(created and updated by Daniel Mitchell)

Monday, May 3, 2010

art & audience

1) What is the contemporary role of the viewer in relationship to artwork? How does this/how has this changed?

2) Are there governing rules to how art is/can be viewed?

3) Why do some artists give out their work? How can/does that break from the tradition of art making?

4) How important is the viewer to the maker? Should art be created for a specific audience? For every audience? Is there a rule or a purpose in doing either of these?

5) Does greater interaction with artwork make it less commercially viable? What are the implications of making less commercially viable work?

art and spirituality

1) Is there such as thing as a universal feeling of spirituality? Can an artist present a form that transcends cultures/cultural beliefs?

2) Is it possible for a spiritual artwork to be offensive and contemplative? How does intent interact with perception? What is the role of the material used to create the work?

3) Is contemplative or meditative or ritual or visually stunning art inherently spiritual art?

4) What aspects of society have changed the way that spiritual art is created? Does it speak of a greater or lesser understanding (or perceived understanding) of religion or general spirituality?

5) Are subcultures spiritual or a contemporary form of ritual?

Monday, April 26, 2010

art and its institutions

1) How can an artist supported by an institution criticize that institution? Can there be underlying agendas? Does this make the work less potent?

2) How can artwork displayed in an institution be an institutional critique?

3) Why do institutions support artwork that criticizes them?

4) Can artwork that opposes institutional standards (for example touching or taking or disrupting artwork) be an institutional critique? Or, is it an artistic choice? Is this always the case?

5) What are non-artistic ways to evoke an institutional critique? For example, are the lectures that the Gorilla Girls give art or is their work the visual elements that they produce?

art and globalism

1) What is the difference between global art and Creolized art?

2) Is global art the death of art styles specific to a locality? Does this impact how the Whitney Biennial is or can be viewed?

3) Is the concept of individuality possible in a global environment?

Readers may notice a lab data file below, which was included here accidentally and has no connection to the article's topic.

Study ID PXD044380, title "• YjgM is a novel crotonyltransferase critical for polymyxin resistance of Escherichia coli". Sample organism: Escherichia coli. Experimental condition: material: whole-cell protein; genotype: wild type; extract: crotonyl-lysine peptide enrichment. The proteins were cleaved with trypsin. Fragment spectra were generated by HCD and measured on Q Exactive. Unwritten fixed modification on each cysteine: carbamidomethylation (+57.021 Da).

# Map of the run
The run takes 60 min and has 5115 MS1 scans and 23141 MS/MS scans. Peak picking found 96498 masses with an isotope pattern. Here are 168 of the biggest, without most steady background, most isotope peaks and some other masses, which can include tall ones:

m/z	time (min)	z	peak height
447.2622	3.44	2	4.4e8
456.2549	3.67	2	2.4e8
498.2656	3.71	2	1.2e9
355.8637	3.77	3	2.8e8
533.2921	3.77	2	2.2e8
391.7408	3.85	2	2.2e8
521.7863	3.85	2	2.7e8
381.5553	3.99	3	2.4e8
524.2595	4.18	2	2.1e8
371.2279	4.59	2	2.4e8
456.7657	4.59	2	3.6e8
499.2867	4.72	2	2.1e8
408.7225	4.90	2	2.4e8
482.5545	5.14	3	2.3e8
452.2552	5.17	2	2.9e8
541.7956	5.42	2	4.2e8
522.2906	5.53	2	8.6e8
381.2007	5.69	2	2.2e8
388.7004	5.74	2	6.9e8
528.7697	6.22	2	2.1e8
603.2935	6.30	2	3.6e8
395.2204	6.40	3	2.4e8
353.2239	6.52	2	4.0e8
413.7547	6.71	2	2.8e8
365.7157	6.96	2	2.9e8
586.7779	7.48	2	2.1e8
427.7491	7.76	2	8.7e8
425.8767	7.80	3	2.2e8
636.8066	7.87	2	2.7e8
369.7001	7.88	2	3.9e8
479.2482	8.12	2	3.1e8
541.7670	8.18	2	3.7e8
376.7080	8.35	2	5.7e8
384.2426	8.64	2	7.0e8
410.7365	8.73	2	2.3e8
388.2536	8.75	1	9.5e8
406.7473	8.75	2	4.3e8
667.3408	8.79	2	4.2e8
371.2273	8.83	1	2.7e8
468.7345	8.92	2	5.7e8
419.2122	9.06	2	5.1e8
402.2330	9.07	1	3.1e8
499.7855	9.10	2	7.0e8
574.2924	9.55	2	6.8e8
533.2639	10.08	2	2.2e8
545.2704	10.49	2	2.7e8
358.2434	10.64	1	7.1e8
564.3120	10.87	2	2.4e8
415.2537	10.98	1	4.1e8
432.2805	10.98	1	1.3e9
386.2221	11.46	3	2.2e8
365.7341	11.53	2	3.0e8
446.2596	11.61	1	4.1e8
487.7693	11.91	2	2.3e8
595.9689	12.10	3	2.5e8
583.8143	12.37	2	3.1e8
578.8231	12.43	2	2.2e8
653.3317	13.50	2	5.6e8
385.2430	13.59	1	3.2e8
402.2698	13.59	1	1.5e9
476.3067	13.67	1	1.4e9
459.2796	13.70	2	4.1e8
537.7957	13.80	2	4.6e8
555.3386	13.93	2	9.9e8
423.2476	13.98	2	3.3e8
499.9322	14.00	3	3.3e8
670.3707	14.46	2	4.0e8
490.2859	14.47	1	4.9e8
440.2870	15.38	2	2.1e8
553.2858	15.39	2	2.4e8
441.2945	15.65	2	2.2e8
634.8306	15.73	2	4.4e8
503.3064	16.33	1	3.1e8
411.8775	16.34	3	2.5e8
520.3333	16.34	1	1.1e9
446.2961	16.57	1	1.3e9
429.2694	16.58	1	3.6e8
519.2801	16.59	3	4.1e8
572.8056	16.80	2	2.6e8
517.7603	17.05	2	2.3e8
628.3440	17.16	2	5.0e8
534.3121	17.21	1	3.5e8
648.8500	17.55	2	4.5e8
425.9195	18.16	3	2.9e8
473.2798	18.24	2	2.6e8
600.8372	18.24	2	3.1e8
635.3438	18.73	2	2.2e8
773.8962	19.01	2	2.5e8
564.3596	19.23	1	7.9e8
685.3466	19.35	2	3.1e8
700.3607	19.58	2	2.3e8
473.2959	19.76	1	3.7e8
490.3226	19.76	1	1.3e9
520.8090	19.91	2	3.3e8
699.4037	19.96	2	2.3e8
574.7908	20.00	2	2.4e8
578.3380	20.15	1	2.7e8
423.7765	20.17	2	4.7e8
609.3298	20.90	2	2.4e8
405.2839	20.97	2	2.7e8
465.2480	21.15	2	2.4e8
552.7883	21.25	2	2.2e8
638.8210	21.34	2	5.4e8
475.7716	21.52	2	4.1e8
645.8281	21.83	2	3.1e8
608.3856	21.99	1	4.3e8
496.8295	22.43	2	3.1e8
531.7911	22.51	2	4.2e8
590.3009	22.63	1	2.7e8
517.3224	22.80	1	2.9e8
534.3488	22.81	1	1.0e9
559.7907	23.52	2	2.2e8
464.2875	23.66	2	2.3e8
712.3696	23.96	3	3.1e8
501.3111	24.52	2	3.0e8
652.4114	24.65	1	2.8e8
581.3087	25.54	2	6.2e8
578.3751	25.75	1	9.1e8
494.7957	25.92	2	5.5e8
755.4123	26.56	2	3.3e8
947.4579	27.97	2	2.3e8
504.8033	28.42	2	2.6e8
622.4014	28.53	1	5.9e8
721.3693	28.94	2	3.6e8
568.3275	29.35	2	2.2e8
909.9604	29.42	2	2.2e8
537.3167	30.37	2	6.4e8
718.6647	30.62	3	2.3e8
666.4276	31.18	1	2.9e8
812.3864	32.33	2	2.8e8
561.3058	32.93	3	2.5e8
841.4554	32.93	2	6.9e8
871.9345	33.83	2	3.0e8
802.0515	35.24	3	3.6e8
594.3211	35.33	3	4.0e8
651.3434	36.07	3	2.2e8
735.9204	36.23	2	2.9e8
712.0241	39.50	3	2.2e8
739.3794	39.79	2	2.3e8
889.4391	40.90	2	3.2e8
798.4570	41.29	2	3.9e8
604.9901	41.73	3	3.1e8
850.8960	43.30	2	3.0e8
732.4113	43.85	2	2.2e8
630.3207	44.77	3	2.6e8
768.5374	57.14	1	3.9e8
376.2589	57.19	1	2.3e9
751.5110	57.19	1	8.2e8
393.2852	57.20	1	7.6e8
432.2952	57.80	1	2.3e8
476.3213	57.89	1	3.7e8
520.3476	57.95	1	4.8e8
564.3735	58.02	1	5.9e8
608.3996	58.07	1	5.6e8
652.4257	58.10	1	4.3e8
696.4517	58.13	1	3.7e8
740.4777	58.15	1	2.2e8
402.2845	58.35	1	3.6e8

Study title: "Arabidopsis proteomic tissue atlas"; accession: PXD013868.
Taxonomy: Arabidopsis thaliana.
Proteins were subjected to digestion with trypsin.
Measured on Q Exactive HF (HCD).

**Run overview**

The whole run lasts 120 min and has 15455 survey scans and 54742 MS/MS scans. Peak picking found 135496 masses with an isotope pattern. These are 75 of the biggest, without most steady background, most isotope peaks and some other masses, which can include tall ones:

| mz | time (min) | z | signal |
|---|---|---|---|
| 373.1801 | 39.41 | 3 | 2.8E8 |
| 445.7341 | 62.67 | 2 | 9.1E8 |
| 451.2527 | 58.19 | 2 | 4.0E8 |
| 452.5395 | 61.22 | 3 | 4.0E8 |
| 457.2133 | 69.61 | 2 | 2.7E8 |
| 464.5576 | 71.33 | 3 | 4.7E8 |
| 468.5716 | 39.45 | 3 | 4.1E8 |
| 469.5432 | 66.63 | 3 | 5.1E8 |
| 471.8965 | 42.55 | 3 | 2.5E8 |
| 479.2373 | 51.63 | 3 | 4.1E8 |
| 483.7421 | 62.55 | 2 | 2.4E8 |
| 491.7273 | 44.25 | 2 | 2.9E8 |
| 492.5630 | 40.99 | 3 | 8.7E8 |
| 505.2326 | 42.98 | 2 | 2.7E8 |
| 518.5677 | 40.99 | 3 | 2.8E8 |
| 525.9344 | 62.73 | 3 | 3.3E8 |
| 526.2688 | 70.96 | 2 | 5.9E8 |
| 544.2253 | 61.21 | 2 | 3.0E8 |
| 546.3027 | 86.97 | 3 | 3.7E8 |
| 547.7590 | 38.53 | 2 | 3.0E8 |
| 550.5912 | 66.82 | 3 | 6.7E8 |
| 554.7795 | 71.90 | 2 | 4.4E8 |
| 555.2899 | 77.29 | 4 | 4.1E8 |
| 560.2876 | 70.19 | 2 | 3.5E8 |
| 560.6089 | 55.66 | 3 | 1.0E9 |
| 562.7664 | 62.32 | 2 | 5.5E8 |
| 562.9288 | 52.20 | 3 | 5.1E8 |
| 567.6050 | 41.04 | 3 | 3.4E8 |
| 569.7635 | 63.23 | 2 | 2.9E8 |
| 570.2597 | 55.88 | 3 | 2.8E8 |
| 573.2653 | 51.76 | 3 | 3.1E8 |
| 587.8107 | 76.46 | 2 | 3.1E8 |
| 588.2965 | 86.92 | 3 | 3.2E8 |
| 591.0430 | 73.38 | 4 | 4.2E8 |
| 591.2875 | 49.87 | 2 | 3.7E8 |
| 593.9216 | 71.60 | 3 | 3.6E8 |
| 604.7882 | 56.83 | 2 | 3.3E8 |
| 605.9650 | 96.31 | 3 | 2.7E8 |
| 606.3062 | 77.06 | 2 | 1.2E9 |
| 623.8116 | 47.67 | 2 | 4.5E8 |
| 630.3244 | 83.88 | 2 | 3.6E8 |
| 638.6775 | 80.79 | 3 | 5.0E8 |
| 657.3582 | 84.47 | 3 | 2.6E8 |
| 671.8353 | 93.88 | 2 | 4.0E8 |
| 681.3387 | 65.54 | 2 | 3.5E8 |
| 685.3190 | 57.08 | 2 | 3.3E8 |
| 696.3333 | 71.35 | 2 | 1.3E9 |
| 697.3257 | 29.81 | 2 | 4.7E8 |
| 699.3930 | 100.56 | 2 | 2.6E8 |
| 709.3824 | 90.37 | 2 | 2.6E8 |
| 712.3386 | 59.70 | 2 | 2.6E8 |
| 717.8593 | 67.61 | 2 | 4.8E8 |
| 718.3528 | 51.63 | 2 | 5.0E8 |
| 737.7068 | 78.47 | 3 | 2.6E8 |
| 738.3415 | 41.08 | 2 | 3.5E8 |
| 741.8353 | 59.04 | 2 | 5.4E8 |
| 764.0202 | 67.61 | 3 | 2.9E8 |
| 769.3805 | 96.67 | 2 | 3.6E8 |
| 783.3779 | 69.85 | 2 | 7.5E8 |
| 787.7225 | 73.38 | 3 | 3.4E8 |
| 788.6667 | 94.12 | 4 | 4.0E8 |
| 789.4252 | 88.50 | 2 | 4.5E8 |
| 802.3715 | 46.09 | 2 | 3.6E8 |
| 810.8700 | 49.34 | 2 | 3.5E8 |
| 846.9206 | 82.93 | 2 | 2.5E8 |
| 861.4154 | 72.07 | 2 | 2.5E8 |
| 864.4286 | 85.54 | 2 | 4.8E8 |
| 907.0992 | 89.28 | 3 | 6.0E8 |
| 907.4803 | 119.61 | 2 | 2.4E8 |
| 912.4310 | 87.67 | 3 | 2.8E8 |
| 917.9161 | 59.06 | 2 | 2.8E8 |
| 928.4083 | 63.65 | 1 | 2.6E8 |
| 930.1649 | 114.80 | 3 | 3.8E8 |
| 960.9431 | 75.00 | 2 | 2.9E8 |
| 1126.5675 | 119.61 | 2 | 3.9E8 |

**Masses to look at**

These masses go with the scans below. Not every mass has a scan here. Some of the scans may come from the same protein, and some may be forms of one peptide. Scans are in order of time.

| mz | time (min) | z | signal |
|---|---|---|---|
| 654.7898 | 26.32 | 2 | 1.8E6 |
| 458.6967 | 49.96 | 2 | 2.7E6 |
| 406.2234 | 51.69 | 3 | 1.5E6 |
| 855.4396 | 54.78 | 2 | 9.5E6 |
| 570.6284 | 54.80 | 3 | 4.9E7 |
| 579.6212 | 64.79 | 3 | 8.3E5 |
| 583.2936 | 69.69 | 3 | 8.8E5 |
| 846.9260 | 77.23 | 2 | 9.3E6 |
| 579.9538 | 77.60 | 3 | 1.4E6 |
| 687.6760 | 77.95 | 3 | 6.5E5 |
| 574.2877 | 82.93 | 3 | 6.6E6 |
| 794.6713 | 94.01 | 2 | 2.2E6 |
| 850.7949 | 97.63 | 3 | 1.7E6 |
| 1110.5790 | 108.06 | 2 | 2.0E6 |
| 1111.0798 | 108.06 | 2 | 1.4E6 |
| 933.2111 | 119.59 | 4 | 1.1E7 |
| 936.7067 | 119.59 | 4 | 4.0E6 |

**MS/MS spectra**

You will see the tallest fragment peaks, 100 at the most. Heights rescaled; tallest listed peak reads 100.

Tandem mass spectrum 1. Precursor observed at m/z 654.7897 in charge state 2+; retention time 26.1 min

4) Is global art confined to the places that have access to easily traverse (both virtually and actually) the globe?

5) What is the impact of global art on political art? Does political art become global art with the advent of globalization or Creolization?

Sunday, April 25, 2010

art and nature and technology

1) Is there a line between science and art? What is art and what is science? Does there need to be a distinction?

2) Is it ethical to genetically alter nature for personal gains?

3) What are the implications of creating something out of nature that would not exist in nature?

4) Does imitating a natural function with technology constitute “playing god?”

5) Are some of the outlandish creations of this style derived from the relatively new genre of science fiction? Have advances in special effects (used primarily in movies) had an impact on this interest?

art and the body questions

1) What constitutes body art (oppose to identity, portraiture, narrative, representation, etc.)?

2) How have representations of the body changed over time? How does this relate to changing views or current perspectives of us?

3) Does a body need to be present for work to be classified as body art?

4) How has body art worked to change contemporary perspectives of groups and art in general?

5) Does the way that body art is presented have a greater or lesser impact on certain messages (for example performance vs. photography)?

art and identity questions

1) Is identity art relevant in a Creolized world?

2) How can art devoted to a specific identity transcend to those who do not belong to that identity? Is it relevant to the other?

3) Who is the other? Is it possible to have an “other” in contemporary society? Is the “other” relative to individual groups?

4) Does identity artwork work to further split groups or does it draw attention to disparity and promote change?

5) Does assuming an identity (like Nikki S. Lee does) work for or against the groups that she infiltrates?

Monday, April 5, 2010

It's impossible to see or hear the text, so here is a printed version:

In less than three months I have physically been to five states (almost six) and virtually around the world more times than I can count. Within these journeys I have easily interacted with people from various cultures. Never before has this been possible. This represents an increasingly global environment with a constant transfer of information. It is necessary to challenge conventions that limit creativity and innovation through production and the extension of results. Now is the time for information sharing, variation, choice, and communication. Product possibilities are endless with extended access and the ability to navigate the globe in an instant.

Monday, March 8, 2010

Art & the Quotidian Object

Check Out: http://artandthequotidianobject.blogspot.com/

This blog has info/questions/images about the Art & the Quotidian Object chapter from Eleanor Heartney's Art & Today book. This blog was created as a collaboration between myself and Lis Janes.

more Radicant images

Ceal Floyer, Peel, 2003 (after: Gerhard Richter, Turned Sheets, 1965)

Sylvie Fleury, Untitled (Mondrian Dress), 1993

Ivan Navarro, White Electric Chair, 2005

Bertrand Lavier, Empress of India II, 2005

Heri Dono, Pseudo Development's Anchestor. 2005 Installation

Pascale Marthine Tayou

Navin Rawanchaikul's Tribute to Narvin Kimball

Sam Durant

Allen Ruppersberg
One of Many - Origins and Variants